Jacqueline and her two kids sit at a bus station in Brownsville, Texas, hours after being released from Border Patrol custody on April 30, 2021. A few days earlier, the family, from Guatemala, crossed the Rio Grande river into the U.S., where they gave themselves up to federal officers and requested asylum.
"I don't know what day or what time it is," Jacqueline told CBS News."You couldn't tell night from day in the facility. I'm not sure how long I was in there for."
Angelica and Dylan
Nine-year-old Angelica entertains her little brother while her mother deals with paperwork and arranges for bus tickets to North Carolina. They will stay with relatives until a judge makes a decision in their family's asylum case.
Angelica and Dylan
Jacqueline is a single mother. She said her husband left her and their children, moved to Houston and started a new family while she was pregnant with their son.
"I'm all they have. In Guatemala, women aren't valued and men face daily gang violence. I want better for my children," Jacqueline told CBS News days after crossing into the U.S.
Yenny, Mario and Fabian
Mario, Yenny and their 2-year-old son Fabian were living a modest but peaceful life in Honduras — until, Mario said, his family started receiving death threats from gangs. The couple said that while their 20-day-long journey to the United States was perilous, their family was one of the lucky ones.
"The situation in Honduras was worse for us than the risks we faced by undertaking this journey. It hasn't been easy. But we'd do anything for our child."
Two young children from Central America play together at a bus station in Brownsville, Texas, where U.S. Border Patrol agents dropped them off after releasing them and their families on April 26. U.S. immigration authorities are now releasing many families from detention, as they await their asylum hearings.
Elmer and Stacy
Hours after being released from immigration custody for illegally crossing the Rio Grande, Elmer and his daughter Stacy sat at a Catholic Charities site in McAllen, Texas. There, they had been provided new clothes and toiletries following their journey from Nicaragua.
After testing positive for COVID-19, Elmer's wife was sent to a nearby hotel to quarantine, and he didn't know when the family would be able to reunite.
"She keeps asking for her mom," he said of their young daughter. "The trip was rough. She's been through a lot. She just wants her mom."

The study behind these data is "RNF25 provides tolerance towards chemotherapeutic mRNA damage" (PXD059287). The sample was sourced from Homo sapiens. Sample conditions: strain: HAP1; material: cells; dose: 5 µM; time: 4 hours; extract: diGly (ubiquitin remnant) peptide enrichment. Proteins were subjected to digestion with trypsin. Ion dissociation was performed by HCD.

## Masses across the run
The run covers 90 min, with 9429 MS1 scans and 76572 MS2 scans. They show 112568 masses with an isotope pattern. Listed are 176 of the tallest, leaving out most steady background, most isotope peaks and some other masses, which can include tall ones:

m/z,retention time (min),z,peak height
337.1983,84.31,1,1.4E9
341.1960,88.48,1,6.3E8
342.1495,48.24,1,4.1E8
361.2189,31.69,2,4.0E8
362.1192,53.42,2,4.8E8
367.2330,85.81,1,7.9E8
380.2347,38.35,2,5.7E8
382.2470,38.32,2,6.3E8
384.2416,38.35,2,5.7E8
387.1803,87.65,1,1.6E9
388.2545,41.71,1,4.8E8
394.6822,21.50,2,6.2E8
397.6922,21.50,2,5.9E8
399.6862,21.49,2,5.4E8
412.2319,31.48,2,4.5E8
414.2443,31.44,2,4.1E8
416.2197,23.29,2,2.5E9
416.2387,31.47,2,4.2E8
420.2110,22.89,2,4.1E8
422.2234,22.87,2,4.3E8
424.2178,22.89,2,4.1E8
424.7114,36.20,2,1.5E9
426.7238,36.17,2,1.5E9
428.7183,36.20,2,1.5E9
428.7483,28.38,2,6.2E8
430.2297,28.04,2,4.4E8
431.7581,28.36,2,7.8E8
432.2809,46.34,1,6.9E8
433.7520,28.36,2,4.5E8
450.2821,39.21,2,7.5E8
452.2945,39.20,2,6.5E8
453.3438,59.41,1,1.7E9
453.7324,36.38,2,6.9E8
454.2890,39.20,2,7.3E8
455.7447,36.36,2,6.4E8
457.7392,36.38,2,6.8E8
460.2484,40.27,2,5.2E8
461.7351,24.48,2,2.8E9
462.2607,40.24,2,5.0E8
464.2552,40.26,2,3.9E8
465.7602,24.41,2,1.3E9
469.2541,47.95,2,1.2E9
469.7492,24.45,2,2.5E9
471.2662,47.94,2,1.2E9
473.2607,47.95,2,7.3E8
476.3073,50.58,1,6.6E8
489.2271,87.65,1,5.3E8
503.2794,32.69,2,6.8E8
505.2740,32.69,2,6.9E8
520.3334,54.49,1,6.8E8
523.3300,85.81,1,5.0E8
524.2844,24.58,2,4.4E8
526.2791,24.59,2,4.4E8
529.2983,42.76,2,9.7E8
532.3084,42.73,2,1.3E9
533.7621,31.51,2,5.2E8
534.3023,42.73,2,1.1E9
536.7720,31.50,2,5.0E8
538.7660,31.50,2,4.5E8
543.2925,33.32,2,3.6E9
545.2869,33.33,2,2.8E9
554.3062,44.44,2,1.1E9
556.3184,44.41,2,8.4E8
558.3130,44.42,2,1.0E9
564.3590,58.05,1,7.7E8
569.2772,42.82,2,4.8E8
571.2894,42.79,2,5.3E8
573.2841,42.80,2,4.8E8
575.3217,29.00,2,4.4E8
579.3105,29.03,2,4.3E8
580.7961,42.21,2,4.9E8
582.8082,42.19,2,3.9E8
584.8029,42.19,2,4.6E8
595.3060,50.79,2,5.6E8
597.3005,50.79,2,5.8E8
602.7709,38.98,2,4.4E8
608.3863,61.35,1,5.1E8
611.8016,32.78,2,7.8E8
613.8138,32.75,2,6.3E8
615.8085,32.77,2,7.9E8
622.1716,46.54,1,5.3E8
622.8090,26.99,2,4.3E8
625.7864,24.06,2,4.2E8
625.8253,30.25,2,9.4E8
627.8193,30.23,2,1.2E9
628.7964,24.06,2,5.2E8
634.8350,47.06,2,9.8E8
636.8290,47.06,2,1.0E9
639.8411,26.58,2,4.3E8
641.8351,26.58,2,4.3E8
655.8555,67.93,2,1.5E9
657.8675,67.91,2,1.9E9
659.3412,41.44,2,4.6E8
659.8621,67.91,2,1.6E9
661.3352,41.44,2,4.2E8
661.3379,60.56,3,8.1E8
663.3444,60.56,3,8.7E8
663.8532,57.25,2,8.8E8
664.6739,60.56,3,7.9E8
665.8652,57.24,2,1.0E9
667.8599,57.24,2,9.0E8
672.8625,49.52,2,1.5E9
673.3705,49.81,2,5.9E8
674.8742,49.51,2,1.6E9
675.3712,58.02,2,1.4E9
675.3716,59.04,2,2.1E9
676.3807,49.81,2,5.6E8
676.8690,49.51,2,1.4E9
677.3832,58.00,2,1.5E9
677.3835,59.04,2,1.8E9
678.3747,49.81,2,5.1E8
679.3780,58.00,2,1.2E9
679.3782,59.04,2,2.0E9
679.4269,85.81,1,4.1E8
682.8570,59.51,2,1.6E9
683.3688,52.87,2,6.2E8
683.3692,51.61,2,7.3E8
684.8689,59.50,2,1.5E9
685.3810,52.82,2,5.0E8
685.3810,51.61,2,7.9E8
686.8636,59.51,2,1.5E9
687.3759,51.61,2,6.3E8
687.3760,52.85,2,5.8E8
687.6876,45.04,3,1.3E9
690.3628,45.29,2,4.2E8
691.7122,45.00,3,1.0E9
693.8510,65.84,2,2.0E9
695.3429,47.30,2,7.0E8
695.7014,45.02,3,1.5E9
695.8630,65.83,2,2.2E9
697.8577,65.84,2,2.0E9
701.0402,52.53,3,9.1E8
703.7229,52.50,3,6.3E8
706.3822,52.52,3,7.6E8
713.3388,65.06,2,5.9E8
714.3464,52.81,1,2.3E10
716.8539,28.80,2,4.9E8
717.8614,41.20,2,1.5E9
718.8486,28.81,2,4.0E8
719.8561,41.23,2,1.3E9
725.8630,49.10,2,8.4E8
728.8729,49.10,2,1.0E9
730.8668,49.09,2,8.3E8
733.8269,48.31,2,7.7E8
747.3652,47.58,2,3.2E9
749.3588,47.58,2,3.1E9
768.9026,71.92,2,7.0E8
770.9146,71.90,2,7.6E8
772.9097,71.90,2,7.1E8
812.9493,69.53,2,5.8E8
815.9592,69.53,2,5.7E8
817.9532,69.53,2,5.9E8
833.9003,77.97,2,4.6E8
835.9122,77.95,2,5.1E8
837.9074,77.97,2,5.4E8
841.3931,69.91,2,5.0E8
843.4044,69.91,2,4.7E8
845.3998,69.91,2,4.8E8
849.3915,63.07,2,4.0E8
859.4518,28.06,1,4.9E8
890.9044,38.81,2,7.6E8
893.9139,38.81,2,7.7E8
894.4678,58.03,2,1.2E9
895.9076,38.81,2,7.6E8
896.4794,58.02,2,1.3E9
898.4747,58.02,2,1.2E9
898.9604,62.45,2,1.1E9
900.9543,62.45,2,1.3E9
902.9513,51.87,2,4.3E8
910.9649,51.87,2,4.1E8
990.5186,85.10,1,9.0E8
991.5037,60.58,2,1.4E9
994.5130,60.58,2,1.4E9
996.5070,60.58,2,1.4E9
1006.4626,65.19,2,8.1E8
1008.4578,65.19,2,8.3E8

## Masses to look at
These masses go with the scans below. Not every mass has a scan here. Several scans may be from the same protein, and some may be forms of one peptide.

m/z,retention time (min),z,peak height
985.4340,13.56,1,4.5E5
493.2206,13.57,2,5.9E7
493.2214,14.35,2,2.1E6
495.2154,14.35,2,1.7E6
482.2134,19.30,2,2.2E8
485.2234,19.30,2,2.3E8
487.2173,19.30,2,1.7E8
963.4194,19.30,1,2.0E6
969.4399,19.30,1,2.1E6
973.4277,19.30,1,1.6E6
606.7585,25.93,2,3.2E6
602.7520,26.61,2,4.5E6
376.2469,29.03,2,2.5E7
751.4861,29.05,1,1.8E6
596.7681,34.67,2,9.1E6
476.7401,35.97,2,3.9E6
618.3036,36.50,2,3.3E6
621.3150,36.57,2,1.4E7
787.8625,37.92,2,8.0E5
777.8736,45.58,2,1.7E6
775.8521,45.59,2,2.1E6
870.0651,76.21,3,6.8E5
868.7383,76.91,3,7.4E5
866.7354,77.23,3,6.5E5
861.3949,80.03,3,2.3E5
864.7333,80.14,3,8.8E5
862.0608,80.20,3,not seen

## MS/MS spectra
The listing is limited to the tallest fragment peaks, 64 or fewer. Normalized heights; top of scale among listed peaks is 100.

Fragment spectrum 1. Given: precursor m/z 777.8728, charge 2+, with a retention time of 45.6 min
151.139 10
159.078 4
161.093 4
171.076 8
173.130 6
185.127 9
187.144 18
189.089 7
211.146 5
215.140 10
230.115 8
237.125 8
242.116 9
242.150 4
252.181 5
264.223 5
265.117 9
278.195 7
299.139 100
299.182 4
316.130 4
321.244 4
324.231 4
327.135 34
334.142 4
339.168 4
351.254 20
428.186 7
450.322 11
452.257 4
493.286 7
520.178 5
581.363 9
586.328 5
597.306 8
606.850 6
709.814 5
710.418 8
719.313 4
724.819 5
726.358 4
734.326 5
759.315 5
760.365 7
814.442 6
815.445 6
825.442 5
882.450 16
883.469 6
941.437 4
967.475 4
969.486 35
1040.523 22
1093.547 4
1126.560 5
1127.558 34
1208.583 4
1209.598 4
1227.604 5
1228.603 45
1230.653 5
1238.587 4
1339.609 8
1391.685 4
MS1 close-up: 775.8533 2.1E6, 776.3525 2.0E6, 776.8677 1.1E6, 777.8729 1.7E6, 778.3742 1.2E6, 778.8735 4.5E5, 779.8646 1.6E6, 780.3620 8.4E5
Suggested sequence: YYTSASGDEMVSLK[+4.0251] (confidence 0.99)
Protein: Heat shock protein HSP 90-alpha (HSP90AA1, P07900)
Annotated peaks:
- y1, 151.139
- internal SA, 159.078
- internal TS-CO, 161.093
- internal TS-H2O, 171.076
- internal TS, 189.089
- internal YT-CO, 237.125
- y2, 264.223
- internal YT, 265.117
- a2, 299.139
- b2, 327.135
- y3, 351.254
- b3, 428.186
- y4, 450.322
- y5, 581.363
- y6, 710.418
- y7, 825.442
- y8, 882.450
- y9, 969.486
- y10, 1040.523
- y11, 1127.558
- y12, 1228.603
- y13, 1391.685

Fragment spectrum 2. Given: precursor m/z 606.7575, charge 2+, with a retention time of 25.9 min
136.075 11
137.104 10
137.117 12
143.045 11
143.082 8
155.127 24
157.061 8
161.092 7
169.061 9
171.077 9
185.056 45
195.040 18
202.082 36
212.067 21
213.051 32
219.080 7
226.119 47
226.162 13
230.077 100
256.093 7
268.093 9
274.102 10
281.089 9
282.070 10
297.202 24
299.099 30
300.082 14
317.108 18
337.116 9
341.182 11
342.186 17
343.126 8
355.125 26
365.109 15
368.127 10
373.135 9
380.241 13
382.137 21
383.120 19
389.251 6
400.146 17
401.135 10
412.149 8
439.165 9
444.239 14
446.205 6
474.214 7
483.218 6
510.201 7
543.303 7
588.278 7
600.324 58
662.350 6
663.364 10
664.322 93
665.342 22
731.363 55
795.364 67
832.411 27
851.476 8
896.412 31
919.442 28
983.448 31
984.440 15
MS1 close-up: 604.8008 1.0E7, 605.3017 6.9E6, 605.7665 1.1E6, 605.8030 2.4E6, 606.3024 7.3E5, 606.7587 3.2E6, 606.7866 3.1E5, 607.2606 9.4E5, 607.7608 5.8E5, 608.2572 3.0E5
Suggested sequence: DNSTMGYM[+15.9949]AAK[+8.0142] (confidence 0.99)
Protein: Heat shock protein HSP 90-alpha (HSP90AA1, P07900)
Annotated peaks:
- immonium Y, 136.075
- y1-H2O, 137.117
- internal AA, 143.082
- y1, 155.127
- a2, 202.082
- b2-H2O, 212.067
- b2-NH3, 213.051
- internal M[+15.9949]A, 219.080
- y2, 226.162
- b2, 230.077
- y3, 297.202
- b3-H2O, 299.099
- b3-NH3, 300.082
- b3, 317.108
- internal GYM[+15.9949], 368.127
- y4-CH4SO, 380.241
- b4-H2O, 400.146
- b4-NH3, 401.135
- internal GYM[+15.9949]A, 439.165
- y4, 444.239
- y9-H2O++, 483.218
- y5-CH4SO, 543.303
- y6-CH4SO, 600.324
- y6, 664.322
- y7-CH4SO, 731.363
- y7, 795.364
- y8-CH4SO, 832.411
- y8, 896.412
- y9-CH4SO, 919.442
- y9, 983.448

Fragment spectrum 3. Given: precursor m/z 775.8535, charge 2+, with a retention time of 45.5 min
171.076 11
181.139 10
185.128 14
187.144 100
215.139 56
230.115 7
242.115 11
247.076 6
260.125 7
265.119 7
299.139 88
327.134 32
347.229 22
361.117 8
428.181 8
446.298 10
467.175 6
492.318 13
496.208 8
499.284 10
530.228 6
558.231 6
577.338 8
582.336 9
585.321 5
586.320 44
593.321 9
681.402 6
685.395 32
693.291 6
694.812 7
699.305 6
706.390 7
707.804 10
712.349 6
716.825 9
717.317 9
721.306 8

The Velasquez family's six-week journey started in Guatemala. They said they decided to come to the U.S. because their daughter had been severely sick back home and they could not afford to pay for her medical expenses. They said staying in Guatemala meant she could die.
"Reaching the U.S. has been a nightmare. We suffered a lot. We rode in a small open boat during a storm for six hours. We were soaked. The kids were crying, sick, exhausted," the mother, Yeyli Velasquez, told CBS News.
"At that point, I broke down. I was ready to give up. But my husband reminded me why we're doing this: So our children can get an education. So they can get a shot at a better life," she added.
Honduran mother and baby
One mother at the Catholic Charities of the Rio Grande Valley Humanitarian Respite Center carried her baby as she waited in line for fresh clothes, following a month-long journey from Honduras
A migrant woman holds the hand of her young son as she waits for assistance inside the Humanitarian Respite Center in McAllen, Texas. She is holding a manila envelope the nonprofit gives asylum-seekers that asks passersby to help them during their travels to their final destinations inside the U.S.
Team Brownsville, a nonprofit based at the Brownsville, Texas bus station, provides a Central American child with fresh clothes, toiletries and toys shortly after she and her mother were released from immigration detention.
The mother and daughter were wearing the same gray outfit they had received at the detention center.
Clothing items near the southern Texas border can be seen on the ground, evidence of migrants who have recently crossed.